I did not want that; I want to fight against that and that was the reason I took up tai chi in the hope of improving arthritis. The myth was right, it was challenging to learn tai chi and the ones I learned was complex, and it took a long time, around 3 years before my arthritis was getting better. Then together like a package, I also have so many aspects of my health improved. For example, my immunity was shattered from years of malnutrition. When I was doctoring, I would see patients and caught their illness, such as upper respiratory tract infections and I would be sick for two to three weeks, then I recovered from that and one week later I caught another virus. As I get better, gradually I get less and less infection. In fact, occasionally I felt I got something from my patients with a little fever, running nose and sore throat. I would do a bit more tai chi and next morning I would be fully recovered. It is good for me; I got a lot more than I bargain for. I went to find better way to manage my arthritis and ended up my health and my life was transformed.
Something this good I have to share, I developed this burning desire to share with my friends, my patients and with as many people as possible. But I knew in order to reach many people, tai chi needs to be easier to learn, quicker to bring results and more enjoyable.
So we worked really hard. I attempted, and because tai chi is so enjoyable, I learned many styles and forms. I want to understand the depth and the width of tai chi. When you truly understand something, you can find out how it works and then we can find ways to make it shorter and more effective for health, like the Tai Chi for Arthritis program. Fortunately, many of my medical colleagues especially the physical therapists, occupational therapies, doctor and nurses and many researcher workers shared the same vision as me and we worked together.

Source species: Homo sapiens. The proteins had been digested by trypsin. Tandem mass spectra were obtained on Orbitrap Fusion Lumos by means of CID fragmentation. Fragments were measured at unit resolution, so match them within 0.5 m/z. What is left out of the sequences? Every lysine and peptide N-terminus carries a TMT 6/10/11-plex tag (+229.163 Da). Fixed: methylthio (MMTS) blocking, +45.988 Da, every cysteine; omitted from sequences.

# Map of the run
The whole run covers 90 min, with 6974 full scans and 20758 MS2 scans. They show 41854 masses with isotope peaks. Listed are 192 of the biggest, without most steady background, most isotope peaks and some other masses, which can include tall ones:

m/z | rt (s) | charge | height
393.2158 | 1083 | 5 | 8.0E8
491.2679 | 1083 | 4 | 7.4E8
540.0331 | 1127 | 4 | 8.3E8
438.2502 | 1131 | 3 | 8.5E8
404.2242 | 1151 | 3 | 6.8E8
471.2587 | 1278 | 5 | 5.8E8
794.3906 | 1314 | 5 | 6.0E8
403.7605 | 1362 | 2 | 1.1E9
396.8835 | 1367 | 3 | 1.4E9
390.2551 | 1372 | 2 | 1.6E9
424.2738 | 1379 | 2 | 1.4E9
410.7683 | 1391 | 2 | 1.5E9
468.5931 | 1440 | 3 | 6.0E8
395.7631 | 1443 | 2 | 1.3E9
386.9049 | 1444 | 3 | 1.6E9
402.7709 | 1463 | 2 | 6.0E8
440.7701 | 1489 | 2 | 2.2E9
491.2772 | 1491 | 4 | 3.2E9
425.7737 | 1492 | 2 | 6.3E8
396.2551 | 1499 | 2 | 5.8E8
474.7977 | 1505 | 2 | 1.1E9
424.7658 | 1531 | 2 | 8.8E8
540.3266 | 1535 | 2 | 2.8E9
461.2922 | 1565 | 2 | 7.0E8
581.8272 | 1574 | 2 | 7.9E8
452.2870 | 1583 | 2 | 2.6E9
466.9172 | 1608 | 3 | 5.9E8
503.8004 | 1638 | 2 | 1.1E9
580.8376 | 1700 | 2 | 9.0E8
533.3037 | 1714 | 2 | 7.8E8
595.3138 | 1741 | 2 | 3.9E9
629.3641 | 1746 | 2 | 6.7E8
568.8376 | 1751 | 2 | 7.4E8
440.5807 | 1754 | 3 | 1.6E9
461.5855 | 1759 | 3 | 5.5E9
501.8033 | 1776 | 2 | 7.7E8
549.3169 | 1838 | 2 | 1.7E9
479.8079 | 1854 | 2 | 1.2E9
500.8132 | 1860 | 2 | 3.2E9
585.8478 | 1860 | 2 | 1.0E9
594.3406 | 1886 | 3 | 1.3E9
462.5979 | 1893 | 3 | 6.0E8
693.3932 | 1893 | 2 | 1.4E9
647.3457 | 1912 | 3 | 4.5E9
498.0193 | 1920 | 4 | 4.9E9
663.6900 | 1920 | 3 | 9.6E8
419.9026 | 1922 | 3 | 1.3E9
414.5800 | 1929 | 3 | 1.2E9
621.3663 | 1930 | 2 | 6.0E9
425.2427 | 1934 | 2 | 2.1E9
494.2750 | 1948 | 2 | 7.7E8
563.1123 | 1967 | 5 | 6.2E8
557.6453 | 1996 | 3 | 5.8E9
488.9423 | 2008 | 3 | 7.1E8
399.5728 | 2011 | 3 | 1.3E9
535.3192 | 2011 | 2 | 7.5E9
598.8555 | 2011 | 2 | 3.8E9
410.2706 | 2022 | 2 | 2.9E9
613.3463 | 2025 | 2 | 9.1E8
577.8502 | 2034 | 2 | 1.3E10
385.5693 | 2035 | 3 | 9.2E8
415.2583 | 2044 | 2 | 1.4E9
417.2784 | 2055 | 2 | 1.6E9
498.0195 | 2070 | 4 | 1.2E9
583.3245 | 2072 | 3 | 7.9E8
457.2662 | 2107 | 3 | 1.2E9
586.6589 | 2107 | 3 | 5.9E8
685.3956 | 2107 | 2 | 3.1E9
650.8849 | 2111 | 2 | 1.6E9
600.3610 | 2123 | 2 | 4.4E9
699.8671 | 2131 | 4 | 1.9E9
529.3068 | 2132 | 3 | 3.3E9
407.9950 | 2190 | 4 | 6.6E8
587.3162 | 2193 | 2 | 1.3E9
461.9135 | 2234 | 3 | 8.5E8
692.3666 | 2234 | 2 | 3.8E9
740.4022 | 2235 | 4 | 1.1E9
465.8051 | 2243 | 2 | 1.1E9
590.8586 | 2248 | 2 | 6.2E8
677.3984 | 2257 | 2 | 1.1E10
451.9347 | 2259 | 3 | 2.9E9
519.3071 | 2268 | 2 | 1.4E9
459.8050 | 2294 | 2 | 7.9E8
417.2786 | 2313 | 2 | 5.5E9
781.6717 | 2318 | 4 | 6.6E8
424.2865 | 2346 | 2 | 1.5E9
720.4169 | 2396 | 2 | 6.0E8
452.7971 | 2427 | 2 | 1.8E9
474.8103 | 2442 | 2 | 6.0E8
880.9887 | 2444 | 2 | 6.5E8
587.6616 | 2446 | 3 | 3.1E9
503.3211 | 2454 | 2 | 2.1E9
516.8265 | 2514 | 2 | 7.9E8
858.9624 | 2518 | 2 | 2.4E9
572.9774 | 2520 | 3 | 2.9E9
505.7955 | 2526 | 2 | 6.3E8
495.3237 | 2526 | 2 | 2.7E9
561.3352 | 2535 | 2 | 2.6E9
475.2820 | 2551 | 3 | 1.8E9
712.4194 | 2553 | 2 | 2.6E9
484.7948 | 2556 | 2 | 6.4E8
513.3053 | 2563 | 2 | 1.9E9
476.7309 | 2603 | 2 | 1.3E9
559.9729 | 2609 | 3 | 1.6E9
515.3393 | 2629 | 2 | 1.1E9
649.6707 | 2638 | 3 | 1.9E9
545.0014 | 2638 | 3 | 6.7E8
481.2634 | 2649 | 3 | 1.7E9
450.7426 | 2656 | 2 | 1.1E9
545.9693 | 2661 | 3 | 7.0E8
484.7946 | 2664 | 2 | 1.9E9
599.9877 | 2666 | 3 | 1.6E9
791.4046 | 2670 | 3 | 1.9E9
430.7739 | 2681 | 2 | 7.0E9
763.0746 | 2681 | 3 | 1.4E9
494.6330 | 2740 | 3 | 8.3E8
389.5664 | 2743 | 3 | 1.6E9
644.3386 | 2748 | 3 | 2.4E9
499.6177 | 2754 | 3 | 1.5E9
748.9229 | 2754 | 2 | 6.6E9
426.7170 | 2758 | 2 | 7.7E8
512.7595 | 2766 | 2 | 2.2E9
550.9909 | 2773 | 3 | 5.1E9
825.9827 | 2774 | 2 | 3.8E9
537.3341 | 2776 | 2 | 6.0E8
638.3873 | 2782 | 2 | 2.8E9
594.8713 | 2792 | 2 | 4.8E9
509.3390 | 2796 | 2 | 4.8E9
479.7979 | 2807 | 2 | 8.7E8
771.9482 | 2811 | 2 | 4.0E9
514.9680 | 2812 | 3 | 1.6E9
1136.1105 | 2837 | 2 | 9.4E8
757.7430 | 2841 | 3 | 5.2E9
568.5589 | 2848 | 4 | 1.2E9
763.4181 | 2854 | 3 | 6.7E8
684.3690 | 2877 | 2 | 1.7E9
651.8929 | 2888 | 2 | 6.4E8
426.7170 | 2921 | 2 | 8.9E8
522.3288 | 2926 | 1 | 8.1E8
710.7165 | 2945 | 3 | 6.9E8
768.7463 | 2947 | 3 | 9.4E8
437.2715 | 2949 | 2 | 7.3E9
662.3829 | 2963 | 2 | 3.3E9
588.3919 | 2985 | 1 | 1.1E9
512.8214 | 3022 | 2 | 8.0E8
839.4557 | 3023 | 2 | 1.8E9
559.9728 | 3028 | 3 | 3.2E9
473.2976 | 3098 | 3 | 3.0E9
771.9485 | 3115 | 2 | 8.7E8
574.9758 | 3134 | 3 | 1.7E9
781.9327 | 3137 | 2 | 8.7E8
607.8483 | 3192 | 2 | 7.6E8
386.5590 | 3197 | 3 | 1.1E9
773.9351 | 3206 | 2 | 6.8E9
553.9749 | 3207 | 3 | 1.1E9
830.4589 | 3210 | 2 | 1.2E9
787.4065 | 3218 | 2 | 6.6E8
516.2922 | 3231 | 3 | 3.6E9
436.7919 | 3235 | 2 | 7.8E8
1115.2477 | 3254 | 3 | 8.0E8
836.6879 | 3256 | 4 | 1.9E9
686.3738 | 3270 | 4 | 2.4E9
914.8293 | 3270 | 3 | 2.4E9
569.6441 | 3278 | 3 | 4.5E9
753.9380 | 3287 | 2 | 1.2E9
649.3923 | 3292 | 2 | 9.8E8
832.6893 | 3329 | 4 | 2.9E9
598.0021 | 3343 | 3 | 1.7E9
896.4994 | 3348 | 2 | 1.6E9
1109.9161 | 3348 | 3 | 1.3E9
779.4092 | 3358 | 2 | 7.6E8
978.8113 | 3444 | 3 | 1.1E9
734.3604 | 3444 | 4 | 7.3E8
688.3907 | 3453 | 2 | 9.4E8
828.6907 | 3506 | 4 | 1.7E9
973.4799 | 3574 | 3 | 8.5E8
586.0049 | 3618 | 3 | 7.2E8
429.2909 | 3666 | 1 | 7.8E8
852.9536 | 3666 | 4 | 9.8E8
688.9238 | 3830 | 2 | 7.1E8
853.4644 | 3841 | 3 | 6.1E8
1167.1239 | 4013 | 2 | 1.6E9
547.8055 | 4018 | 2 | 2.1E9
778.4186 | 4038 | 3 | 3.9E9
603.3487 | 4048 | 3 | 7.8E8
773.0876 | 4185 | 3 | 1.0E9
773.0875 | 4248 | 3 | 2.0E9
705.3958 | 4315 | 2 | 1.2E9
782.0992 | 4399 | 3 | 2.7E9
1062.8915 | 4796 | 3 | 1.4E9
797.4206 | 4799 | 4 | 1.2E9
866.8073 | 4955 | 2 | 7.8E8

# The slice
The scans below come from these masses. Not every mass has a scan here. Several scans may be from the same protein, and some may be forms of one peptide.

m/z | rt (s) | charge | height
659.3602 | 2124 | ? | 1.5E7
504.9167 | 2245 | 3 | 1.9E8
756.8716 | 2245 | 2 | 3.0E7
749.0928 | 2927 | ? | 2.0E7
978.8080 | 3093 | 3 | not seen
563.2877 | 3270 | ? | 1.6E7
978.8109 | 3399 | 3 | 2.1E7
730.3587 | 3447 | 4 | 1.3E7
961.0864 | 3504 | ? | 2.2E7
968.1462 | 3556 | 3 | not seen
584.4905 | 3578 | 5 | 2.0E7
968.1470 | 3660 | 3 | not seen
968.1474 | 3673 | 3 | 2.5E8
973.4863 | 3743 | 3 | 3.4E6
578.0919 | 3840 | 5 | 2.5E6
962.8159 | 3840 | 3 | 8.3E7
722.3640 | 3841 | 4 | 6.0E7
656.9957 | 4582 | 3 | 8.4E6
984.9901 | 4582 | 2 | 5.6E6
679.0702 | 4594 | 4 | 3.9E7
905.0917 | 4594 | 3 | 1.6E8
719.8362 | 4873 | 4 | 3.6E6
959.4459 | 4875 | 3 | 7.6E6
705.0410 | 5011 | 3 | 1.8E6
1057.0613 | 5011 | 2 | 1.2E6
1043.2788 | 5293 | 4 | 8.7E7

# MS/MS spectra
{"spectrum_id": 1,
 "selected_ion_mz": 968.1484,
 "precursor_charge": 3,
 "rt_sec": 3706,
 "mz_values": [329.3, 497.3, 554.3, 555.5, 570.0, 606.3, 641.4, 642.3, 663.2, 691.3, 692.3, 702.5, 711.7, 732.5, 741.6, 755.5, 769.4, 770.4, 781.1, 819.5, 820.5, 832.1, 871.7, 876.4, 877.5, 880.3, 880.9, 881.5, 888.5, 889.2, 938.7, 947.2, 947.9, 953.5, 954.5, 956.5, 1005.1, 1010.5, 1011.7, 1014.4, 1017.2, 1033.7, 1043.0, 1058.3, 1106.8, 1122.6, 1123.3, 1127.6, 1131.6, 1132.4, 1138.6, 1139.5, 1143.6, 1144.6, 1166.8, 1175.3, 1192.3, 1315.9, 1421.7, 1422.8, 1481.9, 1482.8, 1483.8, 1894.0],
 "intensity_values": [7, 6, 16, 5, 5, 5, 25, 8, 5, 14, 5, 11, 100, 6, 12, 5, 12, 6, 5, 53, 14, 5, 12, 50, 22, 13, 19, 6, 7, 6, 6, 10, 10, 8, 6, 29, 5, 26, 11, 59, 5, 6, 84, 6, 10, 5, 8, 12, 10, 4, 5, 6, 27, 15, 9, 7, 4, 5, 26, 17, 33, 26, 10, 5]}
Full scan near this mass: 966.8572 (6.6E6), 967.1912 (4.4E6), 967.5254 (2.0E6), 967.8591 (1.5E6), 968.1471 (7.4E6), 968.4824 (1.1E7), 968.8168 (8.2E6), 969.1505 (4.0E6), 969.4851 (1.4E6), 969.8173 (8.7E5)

We found that no matter what style, what form of tai chi, the thing that makes tai chi work so well for health is a set of principles. These principles go back to how tai chi was created. It was created based on the law of nature, especially the law of nature of human being. So like nature, it is simple, but it has so much depth for people like me to study tai chi for 45 years and still find interest and passion.
However, once you understand the principles and incorporate the principles into the tai chi – no matter what tai chi – even a very short one, like 12 movements, it will bring you the health benefits and the enjoyment.
The principles, for example, like the tai chi movement are slow, smooth, the slowness allows us to integrate our bodies and mind. In other words, to be mindful and to be present. The smoothness brings a sense of serenity.
Other principles like standing upright seems to be simple but standing upright and supple has many health benefits. First of all, when you are tired or not happy you will often tend to do this (hunch down), but when you just stand up supply, not tense, allow your joints to be open, this posture, most people would instantaneously feel better.
When you stand up like this you have more space for the lungs to expand. You activate the deep stabilisers in the spine, that makes the spine stronger and your body stronger from the inside. As well as that, in terms of the mind, studies have shown that when you are standing upright and moving in an open, confident manner, whatever you chose to do, you have a 20% more chance of success.